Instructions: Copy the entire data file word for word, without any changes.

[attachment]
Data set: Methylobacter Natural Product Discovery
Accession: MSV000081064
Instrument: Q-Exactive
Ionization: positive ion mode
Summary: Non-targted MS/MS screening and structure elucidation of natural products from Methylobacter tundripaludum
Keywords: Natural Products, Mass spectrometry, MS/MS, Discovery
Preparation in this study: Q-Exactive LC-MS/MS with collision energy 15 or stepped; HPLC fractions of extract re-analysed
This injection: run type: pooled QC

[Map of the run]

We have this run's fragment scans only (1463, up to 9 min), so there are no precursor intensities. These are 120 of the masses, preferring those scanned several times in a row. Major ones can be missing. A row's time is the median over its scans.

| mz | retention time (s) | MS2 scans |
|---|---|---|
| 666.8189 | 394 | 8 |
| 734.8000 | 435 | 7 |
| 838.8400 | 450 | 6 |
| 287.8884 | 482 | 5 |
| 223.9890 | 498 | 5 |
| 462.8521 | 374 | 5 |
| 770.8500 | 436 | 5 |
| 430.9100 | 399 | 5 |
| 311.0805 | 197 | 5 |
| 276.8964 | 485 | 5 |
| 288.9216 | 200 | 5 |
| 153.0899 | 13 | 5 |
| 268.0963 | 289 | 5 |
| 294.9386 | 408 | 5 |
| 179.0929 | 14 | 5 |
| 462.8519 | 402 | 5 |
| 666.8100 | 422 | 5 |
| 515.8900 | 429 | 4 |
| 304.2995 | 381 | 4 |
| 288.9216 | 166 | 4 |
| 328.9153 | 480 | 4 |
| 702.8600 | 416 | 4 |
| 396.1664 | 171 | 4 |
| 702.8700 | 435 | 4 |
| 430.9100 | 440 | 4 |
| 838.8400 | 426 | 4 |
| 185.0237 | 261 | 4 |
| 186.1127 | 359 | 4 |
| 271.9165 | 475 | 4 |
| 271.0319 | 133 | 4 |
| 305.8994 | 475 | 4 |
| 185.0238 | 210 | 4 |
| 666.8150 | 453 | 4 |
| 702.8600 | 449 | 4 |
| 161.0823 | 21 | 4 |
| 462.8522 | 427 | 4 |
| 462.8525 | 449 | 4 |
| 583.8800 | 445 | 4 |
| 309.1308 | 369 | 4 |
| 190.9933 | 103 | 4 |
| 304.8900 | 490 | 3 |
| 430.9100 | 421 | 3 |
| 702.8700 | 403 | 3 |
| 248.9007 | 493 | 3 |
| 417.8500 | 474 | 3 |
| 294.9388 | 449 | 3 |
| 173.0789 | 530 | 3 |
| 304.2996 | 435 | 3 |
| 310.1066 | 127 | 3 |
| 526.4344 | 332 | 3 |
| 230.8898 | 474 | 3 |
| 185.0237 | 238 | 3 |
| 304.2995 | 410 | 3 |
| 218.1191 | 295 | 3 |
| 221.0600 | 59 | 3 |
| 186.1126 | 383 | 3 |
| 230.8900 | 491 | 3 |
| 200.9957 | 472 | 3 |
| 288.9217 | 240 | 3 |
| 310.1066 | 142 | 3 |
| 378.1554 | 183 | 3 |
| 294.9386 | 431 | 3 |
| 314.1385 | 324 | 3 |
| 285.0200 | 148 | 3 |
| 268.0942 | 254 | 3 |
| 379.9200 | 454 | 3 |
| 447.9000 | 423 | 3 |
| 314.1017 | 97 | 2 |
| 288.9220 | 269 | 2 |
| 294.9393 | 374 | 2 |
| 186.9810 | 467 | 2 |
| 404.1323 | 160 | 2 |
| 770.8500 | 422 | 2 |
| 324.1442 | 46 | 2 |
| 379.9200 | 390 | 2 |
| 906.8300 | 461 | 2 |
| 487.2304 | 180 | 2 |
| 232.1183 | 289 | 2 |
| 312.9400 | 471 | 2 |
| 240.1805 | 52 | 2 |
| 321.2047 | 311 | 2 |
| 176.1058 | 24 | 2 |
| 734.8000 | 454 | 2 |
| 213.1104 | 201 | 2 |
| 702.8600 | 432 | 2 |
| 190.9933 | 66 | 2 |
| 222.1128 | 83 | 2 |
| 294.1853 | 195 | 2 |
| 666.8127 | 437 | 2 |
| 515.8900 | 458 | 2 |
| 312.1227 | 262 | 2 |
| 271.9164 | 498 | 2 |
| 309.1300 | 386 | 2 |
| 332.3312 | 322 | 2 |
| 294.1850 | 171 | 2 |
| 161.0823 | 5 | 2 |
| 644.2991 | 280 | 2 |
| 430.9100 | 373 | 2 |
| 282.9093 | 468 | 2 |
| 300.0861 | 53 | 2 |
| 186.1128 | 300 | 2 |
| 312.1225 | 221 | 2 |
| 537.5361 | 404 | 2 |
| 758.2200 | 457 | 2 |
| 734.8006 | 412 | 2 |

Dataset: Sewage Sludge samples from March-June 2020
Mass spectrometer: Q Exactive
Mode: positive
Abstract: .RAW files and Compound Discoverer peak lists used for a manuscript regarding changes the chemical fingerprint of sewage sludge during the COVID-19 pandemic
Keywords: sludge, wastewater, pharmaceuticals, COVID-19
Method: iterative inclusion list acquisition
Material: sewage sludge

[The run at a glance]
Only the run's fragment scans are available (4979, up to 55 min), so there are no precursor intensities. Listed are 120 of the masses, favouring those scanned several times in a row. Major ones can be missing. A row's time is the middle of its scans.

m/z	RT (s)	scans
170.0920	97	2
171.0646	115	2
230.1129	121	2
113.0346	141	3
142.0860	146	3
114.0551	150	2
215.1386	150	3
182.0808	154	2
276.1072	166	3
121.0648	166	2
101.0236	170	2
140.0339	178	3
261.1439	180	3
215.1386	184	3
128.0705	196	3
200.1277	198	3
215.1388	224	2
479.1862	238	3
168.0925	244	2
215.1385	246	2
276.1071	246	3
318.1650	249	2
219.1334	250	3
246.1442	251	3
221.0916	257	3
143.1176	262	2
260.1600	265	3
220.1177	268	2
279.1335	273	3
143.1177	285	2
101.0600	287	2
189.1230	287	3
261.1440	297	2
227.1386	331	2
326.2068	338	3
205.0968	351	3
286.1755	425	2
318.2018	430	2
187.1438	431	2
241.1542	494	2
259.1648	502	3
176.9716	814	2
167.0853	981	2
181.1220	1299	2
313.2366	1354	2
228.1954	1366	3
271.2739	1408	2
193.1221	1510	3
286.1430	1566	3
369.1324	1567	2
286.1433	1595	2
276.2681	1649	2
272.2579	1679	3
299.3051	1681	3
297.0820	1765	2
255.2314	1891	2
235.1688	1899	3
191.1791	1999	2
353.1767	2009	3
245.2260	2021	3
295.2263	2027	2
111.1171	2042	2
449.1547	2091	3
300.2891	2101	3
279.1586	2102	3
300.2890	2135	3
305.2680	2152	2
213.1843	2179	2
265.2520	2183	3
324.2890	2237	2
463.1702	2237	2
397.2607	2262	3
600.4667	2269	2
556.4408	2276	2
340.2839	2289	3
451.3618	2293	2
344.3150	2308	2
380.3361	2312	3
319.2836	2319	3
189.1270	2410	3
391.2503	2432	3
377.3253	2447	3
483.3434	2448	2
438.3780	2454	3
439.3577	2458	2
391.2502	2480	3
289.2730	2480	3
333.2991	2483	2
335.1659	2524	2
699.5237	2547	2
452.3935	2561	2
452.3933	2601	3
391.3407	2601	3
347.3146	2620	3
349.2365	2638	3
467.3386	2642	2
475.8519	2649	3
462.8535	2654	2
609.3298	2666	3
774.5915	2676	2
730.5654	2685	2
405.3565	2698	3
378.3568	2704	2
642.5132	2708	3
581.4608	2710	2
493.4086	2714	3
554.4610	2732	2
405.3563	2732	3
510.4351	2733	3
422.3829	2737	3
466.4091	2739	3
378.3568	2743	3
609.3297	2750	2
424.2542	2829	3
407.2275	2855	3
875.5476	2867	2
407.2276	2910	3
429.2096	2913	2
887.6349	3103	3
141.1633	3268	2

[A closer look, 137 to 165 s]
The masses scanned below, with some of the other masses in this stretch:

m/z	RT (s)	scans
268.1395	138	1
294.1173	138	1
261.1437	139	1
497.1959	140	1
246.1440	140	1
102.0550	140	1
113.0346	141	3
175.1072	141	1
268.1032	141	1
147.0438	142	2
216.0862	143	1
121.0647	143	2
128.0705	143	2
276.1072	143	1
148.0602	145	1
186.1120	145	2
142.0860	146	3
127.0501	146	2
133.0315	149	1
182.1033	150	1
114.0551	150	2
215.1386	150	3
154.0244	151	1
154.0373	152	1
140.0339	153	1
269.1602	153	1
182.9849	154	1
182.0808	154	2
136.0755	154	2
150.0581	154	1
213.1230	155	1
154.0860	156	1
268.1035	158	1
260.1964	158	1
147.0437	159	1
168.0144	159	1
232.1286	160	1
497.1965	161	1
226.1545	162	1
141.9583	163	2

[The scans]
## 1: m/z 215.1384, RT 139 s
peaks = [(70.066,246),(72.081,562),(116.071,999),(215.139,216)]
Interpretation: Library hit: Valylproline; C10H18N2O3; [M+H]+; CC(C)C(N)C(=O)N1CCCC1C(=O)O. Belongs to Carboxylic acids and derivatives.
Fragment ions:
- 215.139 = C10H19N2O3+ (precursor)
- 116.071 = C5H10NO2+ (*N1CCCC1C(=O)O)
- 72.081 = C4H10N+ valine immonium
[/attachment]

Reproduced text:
Data set: Methylobacter Natural Product Discovery
Accession: MSV000081064
Instrument: Q-Exactive
Ionization: positive ion mode
Summary: Non-targted MS/MS screening and structure elucidation of natural products from Methylobacter tundripaludum
Keywords: Natural Products, Mass spectrometry, MS/MS, Discovery
Preparation in this study: Q-Exactive LC-MS/MS with collision energy 15 or stepped; HPLC fractions of extract re-analysed
This injection: run type: pooled QC

[Map of the run]

We have this run's fragment scans only (1463, up to 9 min), so there are no precursor intensities. These are 120 of the masses, preferring those scanned several times in a row. Major ones can be missing. A row's time is the median over its scans.

| mz | retention time (s) | MS2 scans |
|---|---|---|
| 666.8189 | 394 | 8 |
| 734.8000 | 435 | 7 |
| 838.8400 | 450 | 6 |
| 287.8884 | 482 | 5 |
| 223.9890 | 498 | 5 |
| 462.8521 | 374 | 5 |
| 770.8500 | 436 | 5 |
| 430.9100 | 399 | 5 |
| 311.0805 | 197 | 5 |
| 276.8964 | 485 | 5 |
| 288.9216 | 200 | 5 |
| 153.0899 | 13 | 5 |
| 268.0963 | 289 | 5 |
| 294.9386 | 408 | 5 |
| 179.0929 | 14 | 5 |
| 462.8519 | 402 | 5 |
| 666.8100 | 422 | 5 |
| 515.8900 | 429 | 4 |
| 304.2995 | 381 | 4 |
| 288.9216 | 166 | 4 |
| 328.9153 | 480 | 4 |
| 702.8600 | 416 | 4 |
| 396.1664 | 171 | 4 |
| 702.8700 | 435 | 4 |
| 430.9100 | 440 | 4 |
| 838.8400 | 426 | 4 |
| 185.0237 | 261 | 4 |
| 186.1127 | 359 | 4 |
| 271.9165 | 475 | 4 |
| 271.0319 | 133 | 4 |
| 305.8994 | 475 | 4 |
| 185.0238 | 210 | 4 |
| 666.8150 | 453 | 4 |
| 702.8600 | 449 | 4 |
| 161.0823 | 21 | 4 |
| 462.8522 | 427 | 4 |
| 462.8525 | 449 | 4 |
| 583.8800 | 445 | 4 |
| 309.1308 | 369 | 4 |
| 190.9933 | 103 | 4 |
| 304.8900 | 490 | 3 |
| 430.9100 | 421 | 3 |
| 702.8700 | 403 | 3 |
| 248.9007 | 493 | 3 |
| 417.8500 | 474 | 3 |
| 294.9388 | 449 | 3 |
| 173.0789 | 530 | 3 |
| 304.2996 | 435 | 3 |
| 310.1066 | 127 | 3 |
| 526.4344 | 332 | 3 |
| 230.8898 | 474 | 3 |
| 185.0237 | 238 | 3 |
| 304.2995 | 410 | 3 |
| 218.1191 | 295 | 3 |
| 221.0600 | 59 | 3 |
| 186.1126 | 383 | 3 |
| 230.8900 | 491 | 3 |
| 200.9957 | 472 | 3 |
| 288.9217 | 240 | 3 |
| 310.1066 | 142 | 3 |
| 378.1554 | 183 | 3 |
| 294.9386 | 431 | 3 |
| 314.1385 | 324 | 3 |
| 285.0200 | 148 | 3 |
| 268.0942 | 254 | 3 |
| 379.9200 | 454 | 3 |
| 447.9000 | 423 | 3 |
| 314.1017 | 97 | 2 |
| 288.9220 | 269 | 2 |
| 294.9393 | 374 | 2 |
| 186.9810 | 467 | 2 |
| 404.1323 | 160 | 2 |
| 770.8500 | 422 | 2 |
| 324.1442 | 46 | 2 |
| 379.9200 | 390 | 2 |
| 906.8300 | 461 | 2 |
| 487.2304 | 180 | 2 |
| 232.1183 | 289 | 2 |
| 312.9400 | 471 | 2 |
| 240.1805 | 52 | 2 |
| 321.2047 | 311 | 2 |
| 176.1058 | 24 | 2 |
| 734.8000 | 454 | 2 |
| 213.1104 | 201 | 2 |
| 702.8600 | 432 | 2 |
| 190.9933 | 66 | 2 |
| 222.1128 | 83 | 2 |
| 294.1853 | 195 | 2 |
| 666.8127 | 437 | 2 |
| 515.8900 | 458 | 2 |
| 312.1227 | 262 | 2 |
| 271.9164 | 498 | 2 |
| 309.1300 | 386 | 2 |
| 332.3312 | 322 | 2 |
| 294.1850 | 171 | 2 |
| 161.0823 | 5 | 2 |
| 644.2991 | 280 | 2 |
| 430.9100 | 373 | 2 |
| 282.9093 | 468 | 2 |
| 300.0861 | 53 | 2 |
| 186.1128 | 300 | 2 |
| 312.1225 | 221 | 2 |
| 537.5361 | 404 | 2 |
| 758.2200 | 457 | 2 |
| 734.8006 | 412 | 2 |

Dataset: Sewage Sludge samples from March-June 2020
Mass spectrometer: Q Exactive
Mode: positive
Abstract: .RAW files and Compound Discoverer peak lists used for a manuscript regarding changes the chemical fingerprint of sewage sludge during the COVID-19 pandemic
Keywords: sludge, wastewater, pharmaceuticals, COVID-19
Method: iterative inclusion list acquisition
Material: sewage sludge

[The run at a glance]
Only the run's fragment scans are available (4979, up to 55 min), so there are no precursor intensities. Listed are 120 of the masses, favouring those scanned several times in a row. Major ones can be missing. A row's time is the middle of its scans.

m/z	RT (s)	scans
170.0920	97	2
171.0646	115	2
230.1129	121	2
113.0346	141	3
142.0860	146	3
114.0551	150	2
215.1386	150	3
182.0808	154	2
276.1072	166	3
121.0648	166	2
101.0236	170	2
140.0339	178	3
261.1439	180	3
215.1386	184	3
128.0705	196	3
200.1277	198	3
215.1388	224	2
479.1862	238	3
168.0925	244	2
215.1385	246	2
276.1071	246	3
318.1650	249	2
219.1334	250	3
246.1442	251	3
221.0916	257	3
143.1176	262	2
260.1600	265	3
220.1177	268	2
279.1335	273	3
143.1177	285	2
101.0600	287	2
189.1230	287	3
261.1440	297	2
227.1386	331	2
326.2068	338	3
205.0968	351	3
286.1755	425	2
318.2018	430	2
187.1438	431	2
241.1542	494	2
259.1648	502	3
176.9716	814	2
167.0853	981	2
181.1220	1299	2
313.2366	1354	2
228.1954	1366	3
271.2739	1408	2
193.1221	1510	3
286.1430	1566	3
369.1324	1567	2
286.1433	1595	2
276.2681	1649	2
272.2579	1679	3
299.3051	1681	3
297.0820	1765	2
255.2314	1891	2
235.1688	1899	3
191.1791	1999	2
353.1767	2009	3
245.2260	2021	3
295.2263	2027	2
111.1171	2042	2
449.1547	2091	3
300.2891	2101	3
279.1586	2102	3
300.2890	2135	3
305.2680	2152	2
213.1843	2179	2
265.2520	2183	3
324.2890	2237	2
463.1702	2237	2
397.2607	2262	3
600.4667	2269	2
556.4408	2276	2
340.2839	2289	3
451.3618	2293	2
344.3150	2308	2
380.3361	2312	3
319.2836	2319	3
189.1270	2410	3
391.2503	2432	3
377.3253	2447	3
483.3434	2448	2
438.3780	2454	3
439.3577	2458	2
391.2502	2480	3
289.2730	2480	3
333.2991	2483	2
335.1659	2524	2
699.5237	2547	2
452.3935	2561	2
452.3933	2601	3
391.3407	2601	3
347.3146	2620	3
349.2365	2638	3
467.3386	2642	2
475.8519	2649	3
462.8535	2654	2
609.3298	2666	3
774.5915	2676	2
730.5654	2685	2
405.3565	2698	3
378.3568	2704	2
642.5132	2708	3
581.4608	2710	2
493.4086	2714	3
554.4610	2732	2
405.3563	2732	3
510.4351	2733	3
422.3829	2737	3
466.4091	2739	3
378.3568	2743	3
609.3297	2750	2
424.2542	2829	3
407.2275	2855	3
875.5476	2867	2
407.2276	2910	3
429.2096	2913	2
887.6349	3103	3
141.1633	3268	2

[A closer look, 137 to 165 s]
The masses scanned below, with some of the other masses in this stretch:

m/z	RT (s)	scans
268.1395	138	1
294.1173	138	1
261.1437	139	1
497.1959	140	1
246.1440	140	1
102.0550	140	1
113.0346	141	3
175.1072	141	1
268.1032	141	1
147.0438	142	2
216.0862	143	1
121.0647	143	2
128.0705	143	2
276.1072	143	1
148.0602	145	1
186.1120	145	2
142.0860	146	3
127.0501	146	2
133.0315	149	1
182.1033	150	1
114.0551	150	2
215.1386	150	3
154.0244	151	1
154.0373	152	1
140.0339	153	1
269.1602	153	1
182.9849	154	1
182.0808	154	2
136.0755	154	2
150.0581	154	1
213.1230	155	1
154.0860	156	1
268.1035	158	1
260.1964	158	1
147.0437	159	1
168.0144	159	1
232.1286	160	1
497.1965	161	1
226.1545	162	1
141.9583	163	2

[The scans]
## 1: m/z 215.1384, RT 139 s
peaks = [(70.066,246),(72.081,562),(116.071,999),(215.139,216)]
Interpretation: Library hit: Valylproline; C10H18N2O3; [M+H]+; CC(C)C(N)C(=O)N1CCCC1C(=O)O. Belongs to Carboxylic acids and derivatives.
Fragment ions:
- 215.139 = C10H19N2O3+ (precursor)
- 116.071 = C5H10NO2+ (*N1CCCC1C(=O)O)
- 72.081 = C4H10N+ valine immonium